Know-How: How Big Is That Summer Buck Really?

Know-How: How Big is That Summer Buck, Really?

You see a buck, antlers slathered in velvet, across a field on a humid late-summer evening and think it looks staggeringly big. But the velvet, the buck’s skinny summer neck and the warm glow of light can lead to gross exaggeration in your mind.

When field-judging a buck’s score on the Boone and Crockett scale, you need to calm down and look closely at specifics: the length of the tines, the inside spread of the main beams, the circumference (mass) of the beams at four locations and the length of the beams. It helps to practice by judging mounted heads; come to an approximate score then compare your estimate to the known score to gauge your accuracy.

Here are four ways to quickly judge a buck’s real proportions. These work anytime; just remember velvet can add the appearance of extra length and mass that will be gone come fall.

The average whitetail buck, when its ears are alert, has an ear tip-to-tip spread of about 16 inches. If its beams are just outside its perked ears, the inside spread of its antlers is around 18 inches.

A buck’s ears typically measure about 6 inches from base to tip. If you see the side of a buck’s rack or are looking at the buck from an angle, visualize this 6-inch increment and use it to judge the length of the brow tines and other points.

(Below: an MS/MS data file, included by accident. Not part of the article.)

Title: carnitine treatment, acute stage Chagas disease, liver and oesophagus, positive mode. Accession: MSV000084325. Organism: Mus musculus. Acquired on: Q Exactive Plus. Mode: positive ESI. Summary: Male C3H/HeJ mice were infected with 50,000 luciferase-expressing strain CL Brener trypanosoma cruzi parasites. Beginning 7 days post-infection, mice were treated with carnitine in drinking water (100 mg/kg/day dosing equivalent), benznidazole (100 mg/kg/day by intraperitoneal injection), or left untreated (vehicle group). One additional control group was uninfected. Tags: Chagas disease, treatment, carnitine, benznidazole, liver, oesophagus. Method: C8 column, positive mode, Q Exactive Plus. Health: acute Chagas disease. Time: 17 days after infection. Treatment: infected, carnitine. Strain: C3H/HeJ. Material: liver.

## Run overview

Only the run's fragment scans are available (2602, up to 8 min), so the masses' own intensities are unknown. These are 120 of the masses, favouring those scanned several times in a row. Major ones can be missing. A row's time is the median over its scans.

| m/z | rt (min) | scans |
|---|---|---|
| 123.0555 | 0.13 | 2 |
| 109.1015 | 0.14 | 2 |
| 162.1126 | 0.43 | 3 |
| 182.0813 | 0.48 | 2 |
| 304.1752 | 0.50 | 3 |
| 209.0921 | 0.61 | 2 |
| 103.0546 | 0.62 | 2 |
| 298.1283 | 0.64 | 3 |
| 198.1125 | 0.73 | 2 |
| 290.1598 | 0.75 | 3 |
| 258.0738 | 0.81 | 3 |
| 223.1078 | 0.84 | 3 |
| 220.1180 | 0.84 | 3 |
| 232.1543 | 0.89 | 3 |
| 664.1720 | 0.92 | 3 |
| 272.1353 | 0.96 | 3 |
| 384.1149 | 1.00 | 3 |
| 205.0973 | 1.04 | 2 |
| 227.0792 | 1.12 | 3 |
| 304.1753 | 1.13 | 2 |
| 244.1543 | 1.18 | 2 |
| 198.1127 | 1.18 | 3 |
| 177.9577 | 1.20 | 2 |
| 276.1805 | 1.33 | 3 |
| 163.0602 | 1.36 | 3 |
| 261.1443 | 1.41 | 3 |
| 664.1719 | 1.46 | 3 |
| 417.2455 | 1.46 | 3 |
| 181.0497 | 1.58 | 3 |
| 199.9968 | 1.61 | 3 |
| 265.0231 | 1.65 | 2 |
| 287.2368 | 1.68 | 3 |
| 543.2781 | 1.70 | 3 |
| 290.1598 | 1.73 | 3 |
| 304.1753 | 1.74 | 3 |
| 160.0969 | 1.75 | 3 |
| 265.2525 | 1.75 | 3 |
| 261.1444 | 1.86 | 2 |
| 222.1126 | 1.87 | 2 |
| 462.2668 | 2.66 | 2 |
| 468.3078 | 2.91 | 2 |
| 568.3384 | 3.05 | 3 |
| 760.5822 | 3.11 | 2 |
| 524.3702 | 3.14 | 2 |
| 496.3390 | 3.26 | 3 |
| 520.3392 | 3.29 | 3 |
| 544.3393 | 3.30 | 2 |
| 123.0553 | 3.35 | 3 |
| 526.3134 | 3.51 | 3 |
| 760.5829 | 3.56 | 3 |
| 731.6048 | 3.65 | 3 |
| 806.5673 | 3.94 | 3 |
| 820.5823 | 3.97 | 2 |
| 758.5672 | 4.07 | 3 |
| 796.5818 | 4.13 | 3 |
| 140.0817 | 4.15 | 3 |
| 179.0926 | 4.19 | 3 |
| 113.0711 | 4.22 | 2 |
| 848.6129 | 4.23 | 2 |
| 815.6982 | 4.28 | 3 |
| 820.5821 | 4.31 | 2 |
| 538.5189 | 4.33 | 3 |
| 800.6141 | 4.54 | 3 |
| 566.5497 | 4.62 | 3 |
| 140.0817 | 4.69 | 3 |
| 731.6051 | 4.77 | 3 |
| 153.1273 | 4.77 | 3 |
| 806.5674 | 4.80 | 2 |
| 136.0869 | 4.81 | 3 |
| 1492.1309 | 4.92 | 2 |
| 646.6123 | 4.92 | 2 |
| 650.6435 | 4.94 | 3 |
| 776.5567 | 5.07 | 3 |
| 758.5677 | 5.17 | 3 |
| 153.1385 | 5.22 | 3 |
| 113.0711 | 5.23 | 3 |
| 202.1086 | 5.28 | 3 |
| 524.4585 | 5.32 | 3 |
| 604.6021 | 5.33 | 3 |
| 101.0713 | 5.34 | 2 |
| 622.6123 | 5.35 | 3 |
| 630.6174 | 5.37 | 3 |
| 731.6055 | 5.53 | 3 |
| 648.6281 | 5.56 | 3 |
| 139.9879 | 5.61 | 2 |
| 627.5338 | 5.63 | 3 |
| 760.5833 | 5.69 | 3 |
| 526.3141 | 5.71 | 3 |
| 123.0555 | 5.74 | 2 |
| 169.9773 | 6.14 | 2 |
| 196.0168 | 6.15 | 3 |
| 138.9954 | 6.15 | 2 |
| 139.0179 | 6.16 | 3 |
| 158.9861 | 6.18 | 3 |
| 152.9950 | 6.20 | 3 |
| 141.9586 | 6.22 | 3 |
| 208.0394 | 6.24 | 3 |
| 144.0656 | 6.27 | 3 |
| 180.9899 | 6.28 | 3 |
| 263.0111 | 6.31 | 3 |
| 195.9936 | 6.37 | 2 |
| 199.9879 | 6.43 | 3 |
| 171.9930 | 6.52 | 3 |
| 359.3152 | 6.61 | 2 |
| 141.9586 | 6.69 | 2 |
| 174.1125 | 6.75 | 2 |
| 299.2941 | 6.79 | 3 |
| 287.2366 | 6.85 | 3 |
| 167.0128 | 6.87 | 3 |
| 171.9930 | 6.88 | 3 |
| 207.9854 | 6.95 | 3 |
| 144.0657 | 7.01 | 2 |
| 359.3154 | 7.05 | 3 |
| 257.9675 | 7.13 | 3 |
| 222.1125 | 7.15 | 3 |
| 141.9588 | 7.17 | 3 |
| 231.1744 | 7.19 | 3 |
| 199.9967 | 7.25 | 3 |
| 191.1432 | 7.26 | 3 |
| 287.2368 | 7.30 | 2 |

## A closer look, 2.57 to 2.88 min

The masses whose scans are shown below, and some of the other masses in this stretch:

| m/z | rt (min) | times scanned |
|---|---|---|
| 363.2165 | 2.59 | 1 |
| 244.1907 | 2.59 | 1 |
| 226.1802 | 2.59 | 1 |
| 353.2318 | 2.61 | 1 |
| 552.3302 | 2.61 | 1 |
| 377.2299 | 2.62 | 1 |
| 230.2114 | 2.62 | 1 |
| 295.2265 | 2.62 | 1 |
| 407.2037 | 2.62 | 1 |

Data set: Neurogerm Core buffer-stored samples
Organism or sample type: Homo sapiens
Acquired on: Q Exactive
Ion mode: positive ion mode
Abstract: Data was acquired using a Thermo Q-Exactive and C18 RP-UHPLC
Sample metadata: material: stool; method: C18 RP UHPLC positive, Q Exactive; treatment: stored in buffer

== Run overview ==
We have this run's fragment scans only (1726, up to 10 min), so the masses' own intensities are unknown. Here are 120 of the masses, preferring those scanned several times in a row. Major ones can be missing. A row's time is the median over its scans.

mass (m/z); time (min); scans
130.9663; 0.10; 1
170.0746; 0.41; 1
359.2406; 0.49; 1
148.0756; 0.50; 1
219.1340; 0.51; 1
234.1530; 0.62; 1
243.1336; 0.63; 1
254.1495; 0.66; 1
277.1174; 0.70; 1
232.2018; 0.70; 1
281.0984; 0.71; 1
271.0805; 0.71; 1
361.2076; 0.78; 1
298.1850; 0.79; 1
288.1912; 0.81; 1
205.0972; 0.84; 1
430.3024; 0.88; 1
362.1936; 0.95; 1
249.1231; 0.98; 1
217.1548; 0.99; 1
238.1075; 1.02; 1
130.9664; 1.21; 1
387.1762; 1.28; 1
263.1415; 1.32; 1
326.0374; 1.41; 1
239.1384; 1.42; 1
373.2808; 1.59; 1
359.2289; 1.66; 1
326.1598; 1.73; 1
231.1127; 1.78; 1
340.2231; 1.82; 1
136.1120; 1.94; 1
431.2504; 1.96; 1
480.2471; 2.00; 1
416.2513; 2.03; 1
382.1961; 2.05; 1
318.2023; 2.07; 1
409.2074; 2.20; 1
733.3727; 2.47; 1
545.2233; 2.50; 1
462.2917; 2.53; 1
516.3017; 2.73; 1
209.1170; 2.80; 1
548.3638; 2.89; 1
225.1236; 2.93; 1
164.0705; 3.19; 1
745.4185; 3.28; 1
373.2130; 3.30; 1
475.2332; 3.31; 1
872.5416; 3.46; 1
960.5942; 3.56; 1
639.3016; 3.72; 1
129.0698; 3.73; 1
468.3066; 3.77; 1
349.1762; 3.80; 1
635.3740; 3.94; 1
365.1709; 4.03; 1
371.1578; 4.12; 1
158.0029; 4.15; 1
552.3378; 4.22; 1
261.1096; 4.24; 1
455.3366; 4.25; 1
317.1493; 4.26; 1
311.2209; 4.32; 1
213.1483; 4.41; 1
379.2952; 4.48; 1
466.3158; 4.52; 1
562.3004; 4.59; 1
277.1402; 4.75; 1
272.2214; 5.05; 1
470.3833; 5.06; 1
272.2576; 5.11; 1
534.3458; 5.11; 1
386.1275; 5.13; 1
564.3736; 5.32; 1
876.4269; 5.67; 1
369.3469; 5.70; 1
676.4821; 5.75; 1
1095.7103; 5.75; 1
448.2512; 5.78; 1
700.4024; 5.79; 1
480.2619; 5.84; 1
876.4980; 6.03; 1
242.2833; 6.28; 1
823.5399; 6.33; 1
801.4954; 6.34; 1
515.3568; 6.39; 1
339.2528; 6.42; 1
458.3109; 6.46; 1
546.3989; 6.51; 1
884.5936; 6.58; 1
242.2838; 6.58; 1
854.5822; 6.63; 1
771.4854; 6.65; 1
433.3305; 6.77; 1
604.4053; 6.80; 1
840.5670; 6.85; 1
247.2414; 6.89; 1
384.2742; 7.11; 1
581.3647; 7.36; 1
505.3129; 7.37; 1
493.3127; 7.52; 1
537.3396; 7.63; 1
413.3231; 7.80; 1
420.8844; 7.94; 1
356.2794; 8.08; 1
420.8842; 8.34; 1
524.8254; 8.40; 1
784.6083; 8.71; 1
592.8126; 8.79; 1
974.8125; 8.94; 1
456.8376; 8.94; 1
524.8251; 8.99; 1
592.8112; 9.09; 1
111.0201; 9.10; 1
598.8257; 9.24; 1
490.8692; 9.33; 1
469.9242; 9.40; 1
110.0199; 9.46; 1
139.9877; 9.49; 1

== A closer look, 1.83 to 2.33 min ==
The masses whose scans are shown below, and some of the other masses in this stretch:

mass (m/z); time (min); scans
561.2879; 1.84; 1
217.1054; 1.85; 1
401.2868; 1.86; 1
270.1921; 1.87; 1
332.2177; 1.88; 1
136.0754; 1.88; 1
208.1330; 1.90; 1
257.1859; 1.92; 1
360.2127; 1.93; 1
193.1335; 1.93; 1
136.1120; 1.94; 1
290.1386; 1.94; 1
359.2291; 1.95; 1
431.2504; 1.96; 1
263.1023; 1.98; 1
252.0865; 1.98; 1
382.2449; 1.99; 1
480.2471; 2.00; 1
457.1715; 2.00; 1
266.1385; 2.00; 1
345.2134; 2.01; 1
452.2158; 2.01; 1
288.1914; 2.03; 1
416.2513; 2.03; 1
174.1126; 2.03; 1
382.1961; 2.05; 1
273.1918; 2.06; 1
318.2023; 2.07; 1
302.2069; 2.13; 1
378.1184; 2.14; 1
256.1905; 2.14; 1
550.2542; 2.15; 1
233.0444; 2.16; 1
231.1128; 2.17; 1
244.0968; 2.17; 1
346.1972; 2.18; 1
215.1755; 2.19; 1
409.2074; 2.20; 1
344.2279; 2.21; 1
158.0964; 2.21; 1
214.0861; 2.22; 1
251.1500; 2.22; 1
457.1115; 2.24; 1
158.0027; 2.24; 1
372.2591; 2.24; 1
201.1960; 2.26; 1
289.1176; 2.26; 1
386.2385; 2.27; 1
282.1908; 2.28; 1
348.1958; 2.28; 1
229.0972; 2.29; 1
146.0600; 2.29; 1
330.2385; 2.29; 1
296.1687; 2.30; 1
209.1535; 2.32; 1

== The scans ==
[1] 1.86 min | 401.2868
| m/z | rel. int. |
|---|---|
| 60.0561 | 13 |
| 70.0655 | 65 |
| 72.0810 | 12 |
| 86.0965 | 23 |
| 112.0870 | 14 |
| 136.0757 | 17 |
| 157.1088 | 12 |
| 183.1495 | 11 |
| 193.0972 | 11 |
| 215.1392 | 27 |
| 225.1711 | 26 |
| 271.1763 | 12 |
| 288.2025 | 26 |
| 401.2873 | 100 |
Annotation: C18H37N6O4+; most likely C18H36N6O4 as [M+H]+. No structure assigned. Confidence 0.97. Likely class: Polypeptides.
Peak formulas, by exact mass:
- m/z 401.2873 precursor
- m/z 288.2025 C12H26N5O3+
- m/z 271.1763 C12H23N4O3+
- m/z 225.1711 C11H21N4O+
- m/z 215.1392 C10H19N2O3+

The circumference of a buck’s eye averages about 4 inches; use this to judge mass. A heavy-racked buck carries mass that appears to be wider than its eye. Judge the circumference of the main beam between the antler base and the brow tine, and between each point up to the third and fourth (mass beyond the fourth tine doesn’t count toward score). Velvet surrounding the antlers can make mass appear to be much greater than it is, so you’ll have to make some mental deductions.

The distance from the center of a mature buck’s eye to the end of its nose is around 8 inches. When viewing a rack’s profile from the side, this measurement can help you judge beam length. A rack that extends beyond a buck’s nose has very long main beams.

NRA Honors Officer Jason Falconer As 2016 NRA Law Enforcement Officer Of The Year
NRA Honors Officer Jason Falconer As 2016 NRA Law Enforcement Officer Of The Year

Just days after the U.S. solemnly observed the 15th anniversary of the September 11 terrorist attacks, more shocking headlines ripe with religious violence were broadcast nationwide, detailing a brutal stabbing rampage in a suburban Minnesota mall by a machete-wielding maniac. 

An attack that could’ve spiraled completely out of control and taken the lives of innocent Americans if not for the selfless courage and intervention of Jason Falconer, an off-duty police officer with the Avon Police Department who used his concealed carry firearm and his training to stop the attacker and put an end to the bloodshed.

To honor his life-saving actions, the National Rifle Association has named Officer Falconer as the 2016 NRA Law Enforcement Officer of the Year. The NRA will present the award to Officer Falconer at the NRA Board of Directors Meeting during the 2017 NRA Annual Meetings and Exhibits in Atlanta, Georgia in late April.